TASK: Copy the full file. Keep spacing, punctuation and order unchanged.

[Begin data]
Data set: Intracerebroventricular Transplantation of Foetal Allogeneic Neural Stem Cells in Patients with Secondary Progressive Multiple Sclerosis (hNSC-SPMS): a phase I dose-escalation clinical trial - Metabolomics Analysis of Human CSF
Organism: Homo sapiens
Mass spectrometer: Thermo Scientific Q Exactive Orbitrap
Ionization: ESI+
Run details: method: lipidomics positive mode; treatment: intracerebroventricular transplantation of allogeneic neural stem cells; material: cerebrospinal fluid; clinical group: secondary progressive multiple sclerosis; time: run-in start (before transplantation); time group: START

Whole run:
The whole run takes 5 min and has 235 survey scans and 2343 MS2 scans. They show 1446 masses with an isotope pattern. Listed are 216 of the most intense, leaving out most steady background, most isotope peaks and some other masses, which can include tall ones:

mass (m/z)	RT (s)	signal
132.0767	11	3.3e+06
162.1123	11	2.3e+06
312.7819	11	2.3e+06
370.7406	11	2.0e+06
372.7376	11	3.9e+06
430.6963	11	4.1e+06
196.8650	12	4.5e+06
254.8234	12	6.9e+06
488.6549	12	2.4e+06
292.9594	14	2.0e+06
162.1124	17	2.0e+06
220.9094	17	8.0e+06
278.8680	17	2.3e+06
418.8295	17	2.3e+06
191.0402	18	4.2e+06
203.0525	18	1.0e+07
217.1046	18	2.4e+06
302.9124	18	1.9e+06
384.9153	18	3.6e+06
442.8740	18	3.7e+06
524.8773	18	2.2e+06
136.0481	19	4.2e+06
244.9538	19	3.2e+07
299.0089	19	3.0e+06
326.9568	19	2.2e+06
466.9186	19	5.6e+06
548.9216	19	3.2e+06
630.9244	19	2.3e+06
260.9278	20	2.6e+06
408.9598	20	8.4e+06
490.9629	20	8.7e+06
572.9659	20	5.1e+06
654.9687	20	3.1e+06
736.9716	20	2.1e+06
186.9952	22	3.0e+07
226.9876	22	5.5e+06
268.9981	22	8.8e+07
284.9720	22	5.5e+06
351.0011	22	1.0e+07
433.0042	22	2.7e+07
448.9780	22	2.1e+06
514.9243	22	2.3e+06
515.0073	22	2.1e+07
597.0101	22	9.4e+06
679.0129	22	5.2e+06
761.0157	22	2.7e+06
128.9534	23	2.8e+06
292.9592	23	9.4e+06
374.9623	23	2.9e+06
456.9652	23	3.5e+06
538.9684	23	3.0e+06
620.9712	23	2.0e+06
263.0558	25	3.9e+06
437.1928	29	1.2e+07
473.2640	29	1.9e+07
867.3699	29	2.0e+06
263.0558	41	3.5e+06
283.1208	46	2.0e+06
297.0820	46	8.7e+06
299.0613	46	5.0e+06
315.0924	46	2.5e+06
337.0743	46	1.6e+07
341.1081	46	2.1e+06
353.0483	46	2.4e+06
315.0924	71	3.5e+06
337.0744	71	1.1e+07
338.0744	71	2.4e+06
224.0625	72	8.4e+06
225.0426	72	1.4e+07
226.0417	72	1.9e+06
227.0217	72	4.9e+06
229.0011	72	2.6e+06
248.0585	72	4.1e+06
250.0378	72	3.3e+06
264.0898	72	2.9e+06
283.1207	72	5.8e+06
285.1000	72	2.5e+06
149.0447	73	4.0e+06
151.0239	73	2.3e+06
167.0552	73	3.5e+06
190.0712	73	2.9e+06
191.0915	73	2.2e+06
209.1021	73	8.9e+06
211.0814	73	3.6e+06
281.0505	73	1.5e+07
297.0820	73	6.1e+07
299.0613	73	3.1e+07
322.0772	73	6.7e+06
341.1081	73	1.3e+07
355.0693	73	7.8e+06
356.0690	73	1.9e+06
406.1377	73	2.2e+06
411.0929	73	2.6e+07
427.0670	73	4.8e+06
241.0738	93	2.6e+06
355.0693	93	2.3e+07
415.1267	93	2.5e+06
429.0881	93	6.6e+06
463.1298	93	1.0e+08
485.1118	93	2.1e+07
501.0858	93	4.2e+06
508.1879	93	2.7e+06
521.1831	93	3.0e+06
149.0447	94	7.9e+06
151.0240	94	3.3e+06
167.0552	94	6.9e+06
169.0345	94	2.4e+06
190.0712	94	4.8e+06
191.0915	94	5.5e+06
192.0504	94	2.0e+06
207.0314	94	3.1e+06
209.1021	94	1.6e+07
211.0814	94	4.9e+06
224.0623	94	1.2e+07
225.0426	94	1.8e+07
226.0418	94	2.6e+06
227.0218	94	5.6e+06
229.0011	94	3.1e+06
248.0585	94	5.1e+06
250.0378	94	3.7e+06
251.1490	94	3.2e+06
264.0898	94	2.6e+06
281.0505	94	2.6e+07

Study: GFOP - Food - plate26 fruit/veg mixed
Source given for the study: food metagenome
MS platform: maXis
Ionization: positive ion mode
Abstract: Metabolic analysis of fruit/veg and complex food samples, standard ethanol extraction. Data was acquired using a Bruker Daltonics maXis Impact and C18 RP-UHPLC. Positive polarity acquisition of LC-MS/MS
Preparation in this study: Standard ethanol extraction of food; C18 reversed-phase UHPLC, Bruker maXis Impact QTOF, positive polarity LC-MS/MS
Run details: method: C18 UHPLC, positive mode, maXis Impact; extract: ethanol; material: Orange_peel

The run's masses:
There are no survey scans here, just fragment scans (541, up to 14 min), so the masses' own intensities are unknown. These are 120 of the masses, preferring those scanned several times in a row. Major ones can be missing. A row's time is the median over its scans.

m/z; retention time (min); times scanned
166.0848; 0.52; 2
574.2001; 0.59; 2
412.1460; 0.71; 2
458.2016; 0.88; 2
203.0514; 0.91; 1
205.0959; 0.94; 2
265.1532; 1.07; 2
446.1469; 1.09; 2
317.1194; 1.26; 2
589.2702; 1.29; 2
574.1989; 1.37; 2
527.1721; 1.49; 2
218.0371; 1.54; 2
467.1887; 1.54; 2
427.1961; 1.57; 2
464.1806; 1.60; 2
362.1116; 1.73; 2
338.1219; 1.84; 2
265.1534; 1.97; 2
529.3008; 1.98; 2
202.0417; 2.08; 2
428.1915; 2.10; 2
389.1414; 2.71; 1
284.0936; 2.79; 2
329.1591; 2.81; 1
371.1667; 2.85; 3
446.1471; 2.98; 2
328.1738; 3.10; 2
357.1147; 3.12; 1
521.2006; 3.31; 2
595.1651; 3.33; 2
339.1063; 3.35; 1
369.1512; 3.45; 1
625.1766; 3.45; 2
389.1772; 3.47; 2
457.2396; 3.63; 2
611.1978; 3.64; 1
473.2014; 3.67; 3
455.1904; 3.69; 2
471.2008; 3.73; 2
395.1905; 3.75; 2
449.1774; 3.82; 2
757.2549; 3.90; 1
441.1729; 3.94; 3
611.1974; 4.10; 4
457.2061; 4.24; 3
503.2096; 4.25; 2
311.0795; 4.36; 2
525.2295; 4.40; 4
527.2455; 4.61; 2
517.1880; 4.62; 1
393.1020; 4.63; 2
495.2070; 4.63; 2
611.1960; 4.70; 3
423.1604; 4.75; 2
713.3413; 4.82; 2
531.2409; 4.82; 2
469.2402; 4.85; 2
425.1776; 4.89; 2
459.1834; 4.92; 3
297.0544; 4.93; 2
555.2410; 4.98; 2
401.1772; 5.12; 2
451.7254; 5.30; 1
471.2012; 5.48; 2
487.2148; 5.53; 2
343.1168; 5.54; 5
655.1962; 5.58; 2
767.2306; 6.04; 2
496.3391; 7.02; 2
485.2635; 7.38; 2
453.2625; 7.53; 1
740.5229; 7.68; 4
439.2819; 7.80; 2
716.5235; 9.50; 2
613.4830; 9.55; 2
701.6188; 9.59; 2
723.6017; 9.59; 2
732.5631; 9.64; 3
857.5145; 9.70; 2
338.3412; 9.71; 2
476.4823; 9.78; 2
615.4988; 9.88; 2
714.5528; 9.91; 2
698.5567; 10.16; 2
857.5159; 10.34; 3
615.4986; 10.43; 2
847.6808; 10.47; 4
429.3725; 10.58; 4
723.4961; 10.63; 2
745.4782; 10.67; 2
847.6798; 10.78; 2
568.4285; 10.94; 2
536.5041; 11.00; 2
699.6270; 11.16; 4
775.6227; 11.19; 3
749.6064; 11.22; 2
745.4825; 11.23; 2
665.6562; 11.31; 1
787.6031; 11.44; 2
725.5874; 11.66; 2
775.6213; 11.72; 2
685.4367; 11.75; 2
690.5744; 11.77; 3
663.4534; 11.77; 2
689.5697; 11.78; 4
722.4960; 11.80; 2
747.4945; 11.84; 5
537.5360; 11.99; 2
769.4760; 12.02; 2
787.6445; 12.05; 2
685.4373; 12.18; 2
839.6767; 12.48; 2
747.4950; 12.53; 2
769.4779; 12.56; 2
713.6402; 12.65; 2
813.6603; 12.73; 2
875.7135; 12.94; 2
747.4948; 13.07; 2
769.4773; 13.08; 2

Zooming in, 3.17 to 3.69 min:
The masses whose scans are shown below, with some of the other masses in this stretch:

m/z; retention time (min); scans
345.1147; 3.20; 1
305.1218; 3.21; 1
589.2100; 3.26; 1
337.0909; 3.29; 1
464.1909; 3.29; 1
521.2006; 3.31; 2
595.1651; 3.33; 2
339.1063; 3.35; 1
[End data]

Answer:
Data set: Intracerebroventricular Transplantation of Foetal Allogeneic Neural Stem Cells in Patients with Secondary Progressive Multiple Sclerosis (hNSC-SPMS): a phase I dose-escalation clinical trial - Metabolomics Analysis of Human CSF
Organism: Homo sapiens
Mass spectrometer: Thermo Scientific Q Exactive Orbitrap
Ionization: ESI+
Run details: method: lipidomics positive mode; treatment: intracerebroventricular transplantation of allogeneic neural stem cells; material: cerebrospinal fluid; clinical group: secondary progressive multiple sclerosis; time: run-in start (before transplantation); time group: START

Whole run:
The whole run takes 5 min and has 235 survey scans and 2343 MS2 scans. They show 1446 masses with an isotope pattern. Listed are 216 of the most intense, leaving out most steady background, most isotope peaks and some other masses, which can include tall ones:

mass (m/z)	RT (s)	signal
132.0767	11	3.3e+06
162.1123	11	2.3e+06
312.7819	11	2.3e+06
370.7406	11	2.0e+06
372.7376	11	3.9e+06
430.6963	11	4.1e+06
196.8650	12	4.5e+06
254.8234	12	6.9e+06
488.6549	12	2.4e+06
292.9594	14	2.0e+06
162.1124	17	2.0e+06
220.9094	17	8.0e+06
278.8680	17	2.3e+06
418.8295	17	2.3e+06
191.0402	18	4.2e+06
203.0525	18	1.0e+07
217.1046	18	2.4e+06
302.9124	18	1.9e+06
384.9153	18	3.6e+06
442.8740	18	3.7e+06
524.8773	18	2.2e+06
136.0481	19	4.2e+06
244.9538	19	3.2e+07
299.0089	19	3.0e+06
326.9568	19	2.2e+06
466.9186	19	5.6e+06
548.9216	19	3.2e+06
630.9244	19	2.3e+06
260.9278	20	2.6e+06
408.9598	20	8.4e+06
490.9629	20	8.7e+06
572.9659	20	5.1e+06
654.9687	20	3.1e+06
736.9716	20	2.1e+06
186.9952	22	3.0e+07
226.9876	22	5.5e+06
268.9981	22	8.8e+07
284.9720	22	5.5e+06
351.0011	22	1.0e+07
433.0042	22	2.7e+07
448.9780	22	2.1e+06
514.9243	22	2.3e+06
515.0073	22	2.1e+07
597.0101	22	9.4e+06
679.0129	22	5.2e+06
761.0157	22	2.7e+06
128.9534	23	2.8e+06
292.9592	23	9.4e+06
374.9623	23	2.9e+06
456.9652	23	3.5e+06
538.9684	23	3.0e+06
620.9712	23	2.0e+06
263.0558	25	3.9e+06
437.1928	29	1.2e+07
473.2640	29	1.9e+07
867.3699	29	2.0e+06
263.0558	41	3.5e+06
283.1208	46	2.0e+06
297.0820	46	8.7e+06
299.0613	46	5.0e+06
315.0924	46	2.5e+06
337.0743	46	1.6e+07
341.1081	46	2.1e+06
353.0483	46	2.4e+06
315.0924	71	3.5e+06
337.0744	71	1.1e+07
338.0744	71	2.4e+06
224.0625	72	8.4e+06
225.0426	72	1.4e+07
226.0417	72	1.9e+06
227.0217	72	4.9e+06
229.0011	72	2.6e+06
248.0585	72	4.1e+06
250.0378	72	3.3e+06
264.0898	72	2.9e+06
283.1207	72	5.8e+06
285.1000	72	2.5e+06
149.0447	73	4.0e+06
151.0239	73	2.3e+06
167.0552	73	3.5e+06
190.0712	73	2.9e+06
191.0915	73	2.2e+06
209.1021	73	8.9e+06
211.0814	73	3.6e+06
281.0505	73	1.5e+07
297.0820	73	6.1e+07
299.0613	73	3.1e+07
322.0772	73	6.7e+06
341.1081	73	1.3e+07
355.0693	73	7.8e+06
356.0690	73	1.9e+06
406.1377	73	2.2e+06
411.0929	73	2.6e+07
427.0670	73	4.8e+06
241.0738	93	2.6e+06
355.0693	93	2.3e+07
415.1267	93	2.5e+06
429.0881	93	6.6e+06
463.1298	93	1.0e+08
485.1118	93	2.1e+07
501.0858	93	4.2e+06
508.1879	93	2.7e+06
521.1831	93	3.0e+06
149.0447	94	7.9e+06
151.0240	94	3.3e+06
167.0552	94	6.9e+06
169.0345	94	2.4e+06
190.0712	94	4.8e+06
191.0915	94	5.5e+06
192.0504	94	2.0e+06
207.0314	94	3.1e+06
209.1021	94	1.6e+07
211.0814	94	4.9e+06
224.0623	94	1.2e+07
225.0426	94	1.8e+07
226.0418	94	2.6e+06
227.0218	94	5.6e+06
229.0011	94	3.1e+06
248.0585	94	5.1e+06
250.0378	94	3.7e+06
251.1490	94	3.2e+06
264.0898	94	2.6e+06
281.0505	94	2.6e+07

Study: GFOP - Food - plate26 fruit/veg mixed
Source given for the study: food metagenome
MS platform: maXis
Ionization: positive ion mode
Abstract: Metabolic analysis of fruit/veg and complex food samples, standard ethanol extraction. Data was acquired using a Bruker Daltonics maXis Impact and C18 RP-UHPLC. Positive polarity acquisition of LC-MS/MS
Preparation in this study: Standard ethanol extraction of food; C18 reversed-phase UHPLC, Bruker maXis Impact QTOF, positive polarity LC-MS/MS
Run details: method: C18 UHPLC, positive mode, maXis Impact; extract: ethanol; material: Orange_peel

The run's masses:
There are no survey scans here, just fragment scans (541, up to 14 min), so the masses' own intensities are unknown. These are 120 of the masses, preferring those scanned several times in a row. Major ones can be missing. A row's time is the median over its scans.

m/z; retention time (min); times scanned
166.0848; 0.52; 2
574.2001; 0.59; 2
412.1460; 0.71; 2
458.2016; 0.88; 2
203.0514; 0.91; 1
205.0959; 0.94; 2
265.1532; 1.07; 2
446.1469; 1.09; 2
317.1194; 1.26; 2
589.2702; 1.29; 2
574.1989; 1.37; 2
527.1721; 1.49; 2
218.0371; 1.54; 2
467.1887; 1.54; 2
427.1961; 1.57; 2
464.1806; 1.60; 2
362.1116; 1.73; 2
338.1219; 1.84; 2
265.1534; 1.97; 2
529.3008; 1.98; 2
202.0417; 2.08; 2
428.1915; 2.10; 2
389.1414; 2.71; 1
284.0936; 2.79; 2
329.1591; 2.81; 1
371.1667; 2.85; 3
446.1471; 2.98; 2
328.1738; 3.10; 2
357.1147; 3.12; 1
521.2006; 3.31; 2
595.1651; 3.33; 2
339.1063; 3.35; 1
369.1512; 3.45; 1
625.1766; 3.45; 2
389.1772; 3.47; 2
457.2396; 3.63; 2
611.1978; 3.64; 1
473.2014; 3.67; 3
455.1904; 3.69; 2
471.2008; 3.73; 2
395.1905; 3.75; 2
449.1774; 3.82; 2
757.2549; 3.90; 1
441.1729; 3.94; 3
611.1974; 4.10; 4
457.2061; 4.24; 3
503.2096; 4.25; 2
311.0795; 4.36; 2
525.2295; 4.40; 4
527.2455; 4.61; 2
517.1880; 4.62; 1
393.1020; 4.63; 2
495.2070; 4.63; 2
611.1960; 4.70; 3
423.1604; 4.75; 2
713.3413; 4.82; 2
531.2409; 4.82; 2
469.2402; 4.85; 2
425.1776; 4.89; 2
459.1834; 4.92; 3
297.0544; 4.93; 2
555.2410; 4.98; 2
401.1772; 5.12; 2
451.7254; 5.30; 1
471.2012; 5.48; 2
487.2148; 5.53; 2
343.1168; 5.54; 5
655.1962; 5.58; 2
767.2306; 6.04; 2
496.3391; 7.02; 2
485.2635; 7.38; 2
453.2625; 7.53; 1
740.5229; 7.68; 4
439.2819; 7.80; 2
716.5235; 9.50; 2
613.4830; 9.55; 2
701.6188; 9.59; 2
723.6017; 9.59; 2
732.5631; 9.64; 3
857.5145; 9.70; 2
338.3412; 9.71; 2
476.4823; 9.78; 2
615.4988; 9.88; 2
714.5528; 9.91; 2
698.5567; 10.16; 2
857.5159; 10.34; 3
615.4986; 10.43; 2
847.6808; 10.47; 4
429.3725; 10.58; 4
723.4961; 10.63; 2
745.4782; 10.67; 2
847.6798; 10.78; 2
568.4285; 10.94; 2
536.5041; 11.00; 2
699.6270; 11.16; 4
775.6227; 11.19; 3
749.6064; 11.22; 2
745.4825; 11.23; 2
665.6562; 11.31; 1
787.6031; 11.44; 2
725.5874; 11.66; 2
775.6213; 11.72; 2
685.4367; 11.75; 2
690.5744; 11.77; 3
663.4534; 11.77; 2
689.5697; 11.78; 4
722.4960; 11.80; 2
747.4945; 11.84; 5
537.5360; 11.99; 2
769.4760; 12.02; 2
787.6445; 12.05; 2
685.4373; 12.18; 2
839.6767; 12.48; 2
747.4950; 12.53; 2
769.4779; 12.56; 2
713.6402; 12.65; 2
813.6603; 12.73; 2
875.7135; 12.94; 2
747.4948; 13.07; 2
769.4773; 13.08; 2

Zooming in, 3.17 to 3.69 min:
The masses whose scans are shown below, with some of the other masses in this stretch:

m/z; retention time (min); scans
345.1147; 3.20; 1
305.1218; 3.21; 1
589.2100; 3.26; 1
337.0909; 3.29; 1
464.1909; 3.29; 1
521.2006; 3.31; 2
595.1651; 3.33; 2
339.1063; 3.35; 1